UK/US - UK pension funds will recoup £1.4bn ($2.2bn)in US class action lawsuits following losses suffered at the peak of the financial crisis, a report reveals.
Research conducted by GOAL Group found North European pension funds lost £51bn on their US investments in 2008 - some £21bn of which was attributable to UK schemes.
However, the global class action services provider warned schemes risk missing out on £368m of recoverable funds by failing to participate in class actions.
"This is a wake-up call to pension funds that are currently missing out on their legal right to claim damages through the US courts," it said.
West Midlands Pension Fund senior investment manager - equities & corporate governance Tony Doyle said the local authority fund had recovered $900,000 (£567,000) in class actions to date.
He added: "The fund has always supported good governance, challenging companies that do not meet best practice. We perceive poor governance as a risk to a fund's long-term financial interests.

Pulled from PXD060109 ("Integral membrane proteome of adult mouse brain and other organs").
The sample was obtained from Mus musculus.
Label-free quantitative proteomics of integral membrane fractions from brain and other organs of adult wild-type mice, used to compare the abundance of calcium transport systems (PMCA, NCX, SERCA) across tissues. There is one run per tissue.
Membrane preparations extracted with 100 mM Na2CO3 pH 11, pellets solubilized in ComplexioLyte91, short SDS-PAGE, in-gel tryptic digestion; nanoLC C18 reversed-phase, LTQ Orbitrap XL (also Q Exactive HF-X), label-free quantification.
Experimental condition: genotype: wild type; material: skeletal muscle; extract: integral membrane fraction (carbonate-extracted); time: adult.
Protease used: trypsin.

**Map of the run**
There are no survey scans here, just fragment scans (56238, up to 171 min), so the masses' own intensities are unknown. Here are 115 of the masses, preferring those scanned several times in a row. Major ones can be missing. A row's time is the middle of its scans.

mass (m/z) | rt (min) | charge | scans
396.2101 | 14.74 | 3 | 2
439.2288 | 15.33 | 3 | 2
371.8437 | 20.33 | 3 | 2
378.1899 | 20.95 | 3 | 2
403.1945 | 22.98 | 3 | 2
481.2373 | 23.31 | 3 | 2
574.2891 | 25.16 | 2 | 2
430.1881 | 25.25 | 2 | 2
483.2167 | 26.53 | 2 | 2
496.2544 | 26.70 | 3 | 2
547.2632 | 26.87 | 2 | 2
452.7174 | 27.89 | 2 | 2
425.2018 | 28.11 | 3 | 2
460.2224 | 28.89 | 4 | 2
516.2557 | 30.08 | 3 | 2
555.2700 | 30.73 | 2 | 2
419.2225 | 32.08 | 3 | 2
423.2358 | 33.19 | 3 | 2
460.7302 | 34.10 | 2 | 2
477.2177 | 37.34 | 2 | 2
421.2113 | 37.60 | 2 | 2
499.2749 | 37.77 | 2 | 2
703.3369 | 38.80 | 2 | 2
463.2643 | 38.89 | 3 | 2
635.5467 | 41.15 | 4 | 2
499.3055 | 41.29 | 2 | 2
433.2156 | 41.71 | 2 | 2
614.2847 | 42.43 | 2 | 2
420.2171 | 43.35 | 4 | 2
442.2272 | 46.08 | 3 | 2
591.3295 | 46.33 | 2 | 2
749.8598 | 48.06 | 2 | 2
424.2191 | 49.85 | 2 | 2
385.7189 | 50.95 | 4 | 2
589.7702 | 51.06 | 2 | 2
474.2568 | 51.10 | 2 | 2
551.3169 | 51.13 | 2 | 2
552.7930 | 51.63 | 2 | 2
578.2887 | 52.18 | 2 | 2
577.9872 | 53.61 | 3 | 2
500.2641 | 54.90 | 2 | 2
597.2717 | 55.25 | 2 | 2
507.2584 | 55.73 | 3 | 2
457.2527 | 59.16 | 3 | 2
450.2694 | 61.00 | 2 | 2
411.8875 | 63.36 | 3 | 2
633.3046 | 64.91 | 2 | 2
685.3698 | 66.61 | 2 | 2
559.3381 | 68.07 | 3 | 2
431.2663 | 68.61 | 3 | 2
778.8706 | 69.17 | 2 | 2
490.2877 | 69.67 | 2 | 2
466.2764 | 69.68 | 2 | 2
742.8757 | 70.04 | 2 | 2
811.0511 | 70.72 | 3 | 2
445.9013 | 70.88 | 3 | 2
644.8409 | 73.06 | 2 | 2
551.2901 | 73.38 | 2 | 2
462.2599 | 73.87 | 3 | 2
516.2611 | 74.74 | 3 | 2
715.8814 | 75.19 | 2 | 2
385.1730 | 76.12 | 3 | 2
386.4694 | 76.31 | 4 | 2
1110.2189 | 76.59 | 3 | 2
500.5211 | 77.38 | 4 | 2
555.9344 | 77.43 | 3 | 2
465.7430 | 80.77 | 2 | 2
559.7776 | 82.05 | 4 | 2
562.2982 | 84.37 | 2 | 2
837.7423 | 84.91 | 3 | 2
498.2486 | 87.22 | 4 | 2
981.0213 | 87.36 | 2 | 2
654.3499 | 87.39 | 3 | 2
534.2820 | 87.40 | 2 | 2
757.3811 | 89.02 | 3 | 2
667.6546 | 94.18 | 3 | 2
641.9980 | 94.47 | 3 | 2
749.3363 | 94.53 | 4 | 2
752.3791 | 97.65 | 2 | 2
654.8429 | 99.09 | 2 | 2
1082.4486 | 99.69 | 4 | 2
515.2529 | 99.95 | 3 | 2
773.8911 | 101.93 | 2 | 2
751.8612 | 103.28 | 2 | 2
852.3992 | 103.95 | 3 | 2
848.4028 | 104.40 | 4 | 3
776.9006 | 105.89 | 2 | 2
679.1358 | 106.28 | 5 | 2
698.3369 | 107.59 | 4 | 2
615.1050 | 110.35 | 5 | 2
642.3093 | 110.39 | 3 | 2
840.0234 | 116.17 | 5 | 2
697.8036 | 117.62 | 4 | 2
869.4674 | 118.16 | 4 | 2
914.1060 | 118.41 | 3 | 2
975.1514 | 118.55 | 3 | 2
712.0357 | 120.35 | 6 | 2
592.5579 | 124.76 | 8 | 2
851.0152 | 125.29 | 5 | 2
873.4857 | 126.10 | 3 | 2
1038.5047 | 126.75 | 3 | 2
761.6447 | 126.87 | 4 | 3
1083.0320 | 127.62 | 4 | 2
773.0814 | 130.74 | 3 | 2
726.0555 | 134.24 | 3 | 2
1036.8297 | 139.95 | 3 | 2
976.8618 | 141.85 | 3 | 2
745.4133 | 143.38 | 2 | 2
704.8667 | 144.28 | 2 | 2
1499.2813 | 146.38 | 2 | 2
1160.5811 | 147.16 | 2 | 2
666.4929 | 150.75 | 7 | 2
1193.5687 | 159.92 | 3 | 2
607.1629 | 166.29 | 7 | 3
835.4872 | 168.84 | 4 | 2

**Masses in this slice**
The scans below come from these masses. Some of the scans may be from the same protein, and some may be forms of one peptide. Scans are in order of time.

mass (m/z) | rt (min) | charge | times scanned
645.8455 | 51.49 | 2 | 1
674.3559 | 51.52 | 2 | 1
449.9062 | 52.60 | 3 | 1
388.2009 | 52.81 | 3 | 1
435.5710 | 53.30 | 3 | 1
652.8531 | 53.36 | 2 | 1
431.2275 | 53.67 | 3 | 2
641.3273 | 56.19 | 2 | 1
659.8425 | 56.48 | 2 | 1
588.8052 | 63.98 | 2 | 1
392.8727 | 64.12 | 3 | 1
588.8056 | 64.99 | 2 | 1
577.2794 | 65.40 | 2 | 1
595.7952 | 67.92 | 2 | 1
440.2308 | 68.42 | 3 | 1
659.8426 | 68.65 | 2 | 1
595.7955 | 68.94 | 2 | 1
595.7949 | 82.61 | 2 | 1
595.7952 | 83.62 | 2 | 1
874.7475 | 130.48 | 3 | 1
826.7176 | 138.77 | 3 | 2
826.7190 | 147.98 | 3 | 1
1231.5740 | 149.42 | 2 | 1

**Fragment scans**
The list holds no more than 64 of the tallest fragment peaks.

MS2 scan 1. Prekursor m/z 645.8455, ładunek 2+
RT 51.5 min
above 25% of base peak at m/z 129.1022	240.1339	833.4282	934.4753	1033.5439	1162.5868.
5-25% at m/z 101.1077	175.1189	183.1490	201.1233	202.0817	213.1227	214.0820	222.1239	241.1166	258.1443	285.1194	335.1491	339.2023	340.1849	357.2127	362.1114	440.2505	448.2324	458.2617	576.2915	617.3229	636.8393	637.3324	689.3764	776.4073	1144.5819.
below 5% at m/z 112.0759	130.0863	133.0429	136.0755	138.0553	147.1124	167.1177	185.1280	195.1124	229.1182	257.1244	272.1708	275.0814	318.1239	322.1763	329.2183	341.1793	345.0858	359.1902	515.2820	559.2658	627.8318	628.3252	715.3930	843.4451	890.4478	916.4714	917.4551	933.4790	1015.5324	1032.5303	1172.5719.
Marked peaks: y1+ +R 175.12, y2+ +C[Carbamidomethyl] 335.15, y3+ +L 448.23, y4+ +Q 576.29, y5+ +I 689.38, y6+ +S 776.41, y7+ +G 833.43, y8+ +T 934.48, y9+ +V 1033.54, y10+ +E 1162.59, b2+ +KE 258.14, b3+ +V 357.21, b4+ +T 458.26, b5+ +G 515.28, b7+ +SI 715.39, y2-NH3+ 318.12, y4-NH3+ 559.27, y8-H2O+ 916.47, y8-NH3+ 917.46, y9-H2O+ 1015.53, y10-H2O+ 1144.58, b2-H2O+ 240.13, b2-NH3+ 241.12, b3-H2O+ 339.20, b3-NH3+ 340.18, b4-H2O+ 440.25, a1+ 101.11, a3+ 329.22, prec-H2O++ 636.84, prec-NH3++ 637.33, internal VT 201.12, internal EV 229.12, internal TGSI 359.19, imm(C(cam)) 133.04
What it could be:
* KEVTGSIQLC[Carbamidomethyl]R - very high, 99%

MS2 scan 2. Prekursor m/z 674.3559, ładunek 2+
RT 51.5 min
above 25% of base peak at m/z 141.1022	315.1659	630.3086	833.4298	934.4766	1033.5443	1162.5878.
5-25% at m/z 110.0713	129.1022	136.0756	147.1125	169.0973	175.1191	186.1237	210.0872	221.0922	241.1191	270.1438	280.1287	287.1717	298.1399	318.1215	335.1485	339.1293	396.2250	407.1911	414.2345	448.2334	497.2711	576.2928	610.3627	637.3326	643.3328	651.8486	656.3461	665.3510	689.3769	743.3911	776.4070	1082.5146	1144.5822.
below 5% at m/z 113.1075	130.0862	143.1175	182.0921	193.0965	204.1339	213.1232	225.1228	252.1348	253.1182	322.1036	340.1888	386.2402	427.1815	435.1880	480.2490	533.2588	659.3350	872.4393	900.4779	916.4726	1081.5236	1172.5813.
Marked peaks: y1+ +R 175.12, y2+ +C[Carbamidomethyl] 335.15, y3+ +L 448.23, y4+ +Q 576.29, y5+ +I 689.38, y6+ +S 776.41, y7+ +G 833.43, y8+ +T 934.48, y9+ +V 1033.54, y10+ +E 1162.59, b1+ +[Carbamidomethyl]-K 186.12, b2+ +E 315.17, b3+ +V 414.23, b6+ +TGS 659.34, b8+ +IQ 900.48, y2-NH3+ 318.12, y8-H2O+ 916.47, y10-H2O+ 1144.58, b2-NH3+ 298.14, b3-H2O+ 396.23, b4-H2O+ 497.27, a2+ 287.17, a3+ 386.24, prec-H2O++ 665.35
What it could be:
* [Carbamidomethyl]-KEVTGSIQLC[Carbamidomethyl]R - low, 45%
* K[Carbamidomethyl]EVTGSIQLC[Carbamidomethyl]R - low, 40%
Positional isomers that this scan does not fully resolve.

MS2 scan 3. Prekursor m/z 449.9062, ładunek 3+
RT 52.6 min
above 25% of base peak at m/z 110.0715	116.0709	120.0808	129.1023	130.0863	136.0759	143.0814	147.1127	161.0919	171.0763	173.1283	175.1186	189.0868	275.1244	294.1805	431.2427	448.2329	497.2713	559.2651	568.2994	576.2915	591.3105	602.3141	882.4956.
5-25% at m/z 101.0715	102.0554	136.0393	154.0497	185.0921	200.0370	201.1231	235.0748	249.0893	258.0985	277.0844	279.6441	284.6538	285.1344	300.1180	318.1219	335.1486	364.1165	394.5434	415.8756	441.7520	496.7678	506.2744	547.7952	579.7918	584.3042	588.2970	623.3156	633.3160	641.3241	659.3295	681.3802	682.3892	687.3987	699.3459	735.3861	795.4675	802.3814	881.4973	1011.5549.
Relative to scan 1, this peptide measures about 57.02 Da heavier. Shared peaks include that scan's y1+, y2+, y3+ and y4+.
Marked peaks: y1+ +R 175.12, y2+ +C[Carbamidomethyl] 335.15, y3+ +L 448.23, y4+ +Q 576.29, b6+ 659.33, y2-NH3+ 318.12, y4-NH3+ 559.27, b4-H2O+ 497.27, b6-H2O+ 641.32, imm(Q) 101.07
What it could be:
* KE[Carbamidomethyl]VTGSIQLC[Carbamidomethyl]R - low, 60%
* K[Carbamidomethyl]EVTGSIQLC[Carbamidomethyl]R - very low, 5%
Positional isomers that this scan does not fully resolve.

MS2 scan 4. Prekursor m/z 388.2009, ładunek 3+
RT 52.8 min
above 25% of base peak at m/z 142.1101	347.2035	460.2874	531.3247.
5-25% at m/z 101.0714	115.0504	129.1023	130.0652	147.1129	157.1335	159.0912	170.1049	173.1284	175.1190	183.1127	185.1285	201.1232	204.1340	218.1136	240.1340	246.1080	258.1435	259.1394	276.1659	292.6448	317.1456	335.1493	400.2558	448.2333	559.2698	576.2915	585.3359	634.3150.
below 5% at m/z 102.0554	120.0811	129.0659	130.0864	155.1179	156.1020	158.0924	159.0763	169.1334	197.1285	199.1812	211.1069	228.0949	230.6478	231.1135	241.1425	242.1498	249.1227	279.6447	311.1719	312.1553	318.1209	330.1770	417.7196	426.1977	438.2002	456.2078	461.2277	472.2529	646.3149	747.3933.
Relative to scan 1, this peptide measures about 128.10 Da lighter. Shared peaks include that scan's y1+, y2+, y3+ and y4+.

"The fund therefore submits class actions globally where it believes that it has suffered a financial loss through fraudulent or irresponsible corporate behaviour."
GOAL said a number of schemes - primarily members of the LGPS - had pursued cases against large firms.
In March 2009, the Merseyside and North Yorkshire pension funds filed a motion to become lead plaintiffs in a US securities class action against Royal Bank of Scotland.
Similarly, the Avon Pension Fund was granted lead plaintiff status in a case against UK-listed GlaxoSmithKline.
Other examples included the Lothian Pension Fund and the Northern Ireland Local Government Officer Superannuation Committee (NILGOSC), which were both granted co-lead plaintiff status in August 2008 against Lehman Bros over their mortgage-backed securities.
Standard Life has increased exposure to risk assets in three out of five funds in its Active Plus and Passive Plus workplace pension ranges.
Some 48% of employers are unaware of the services or help they offer to members of their defined contribution (DC) schemes, according to Aon.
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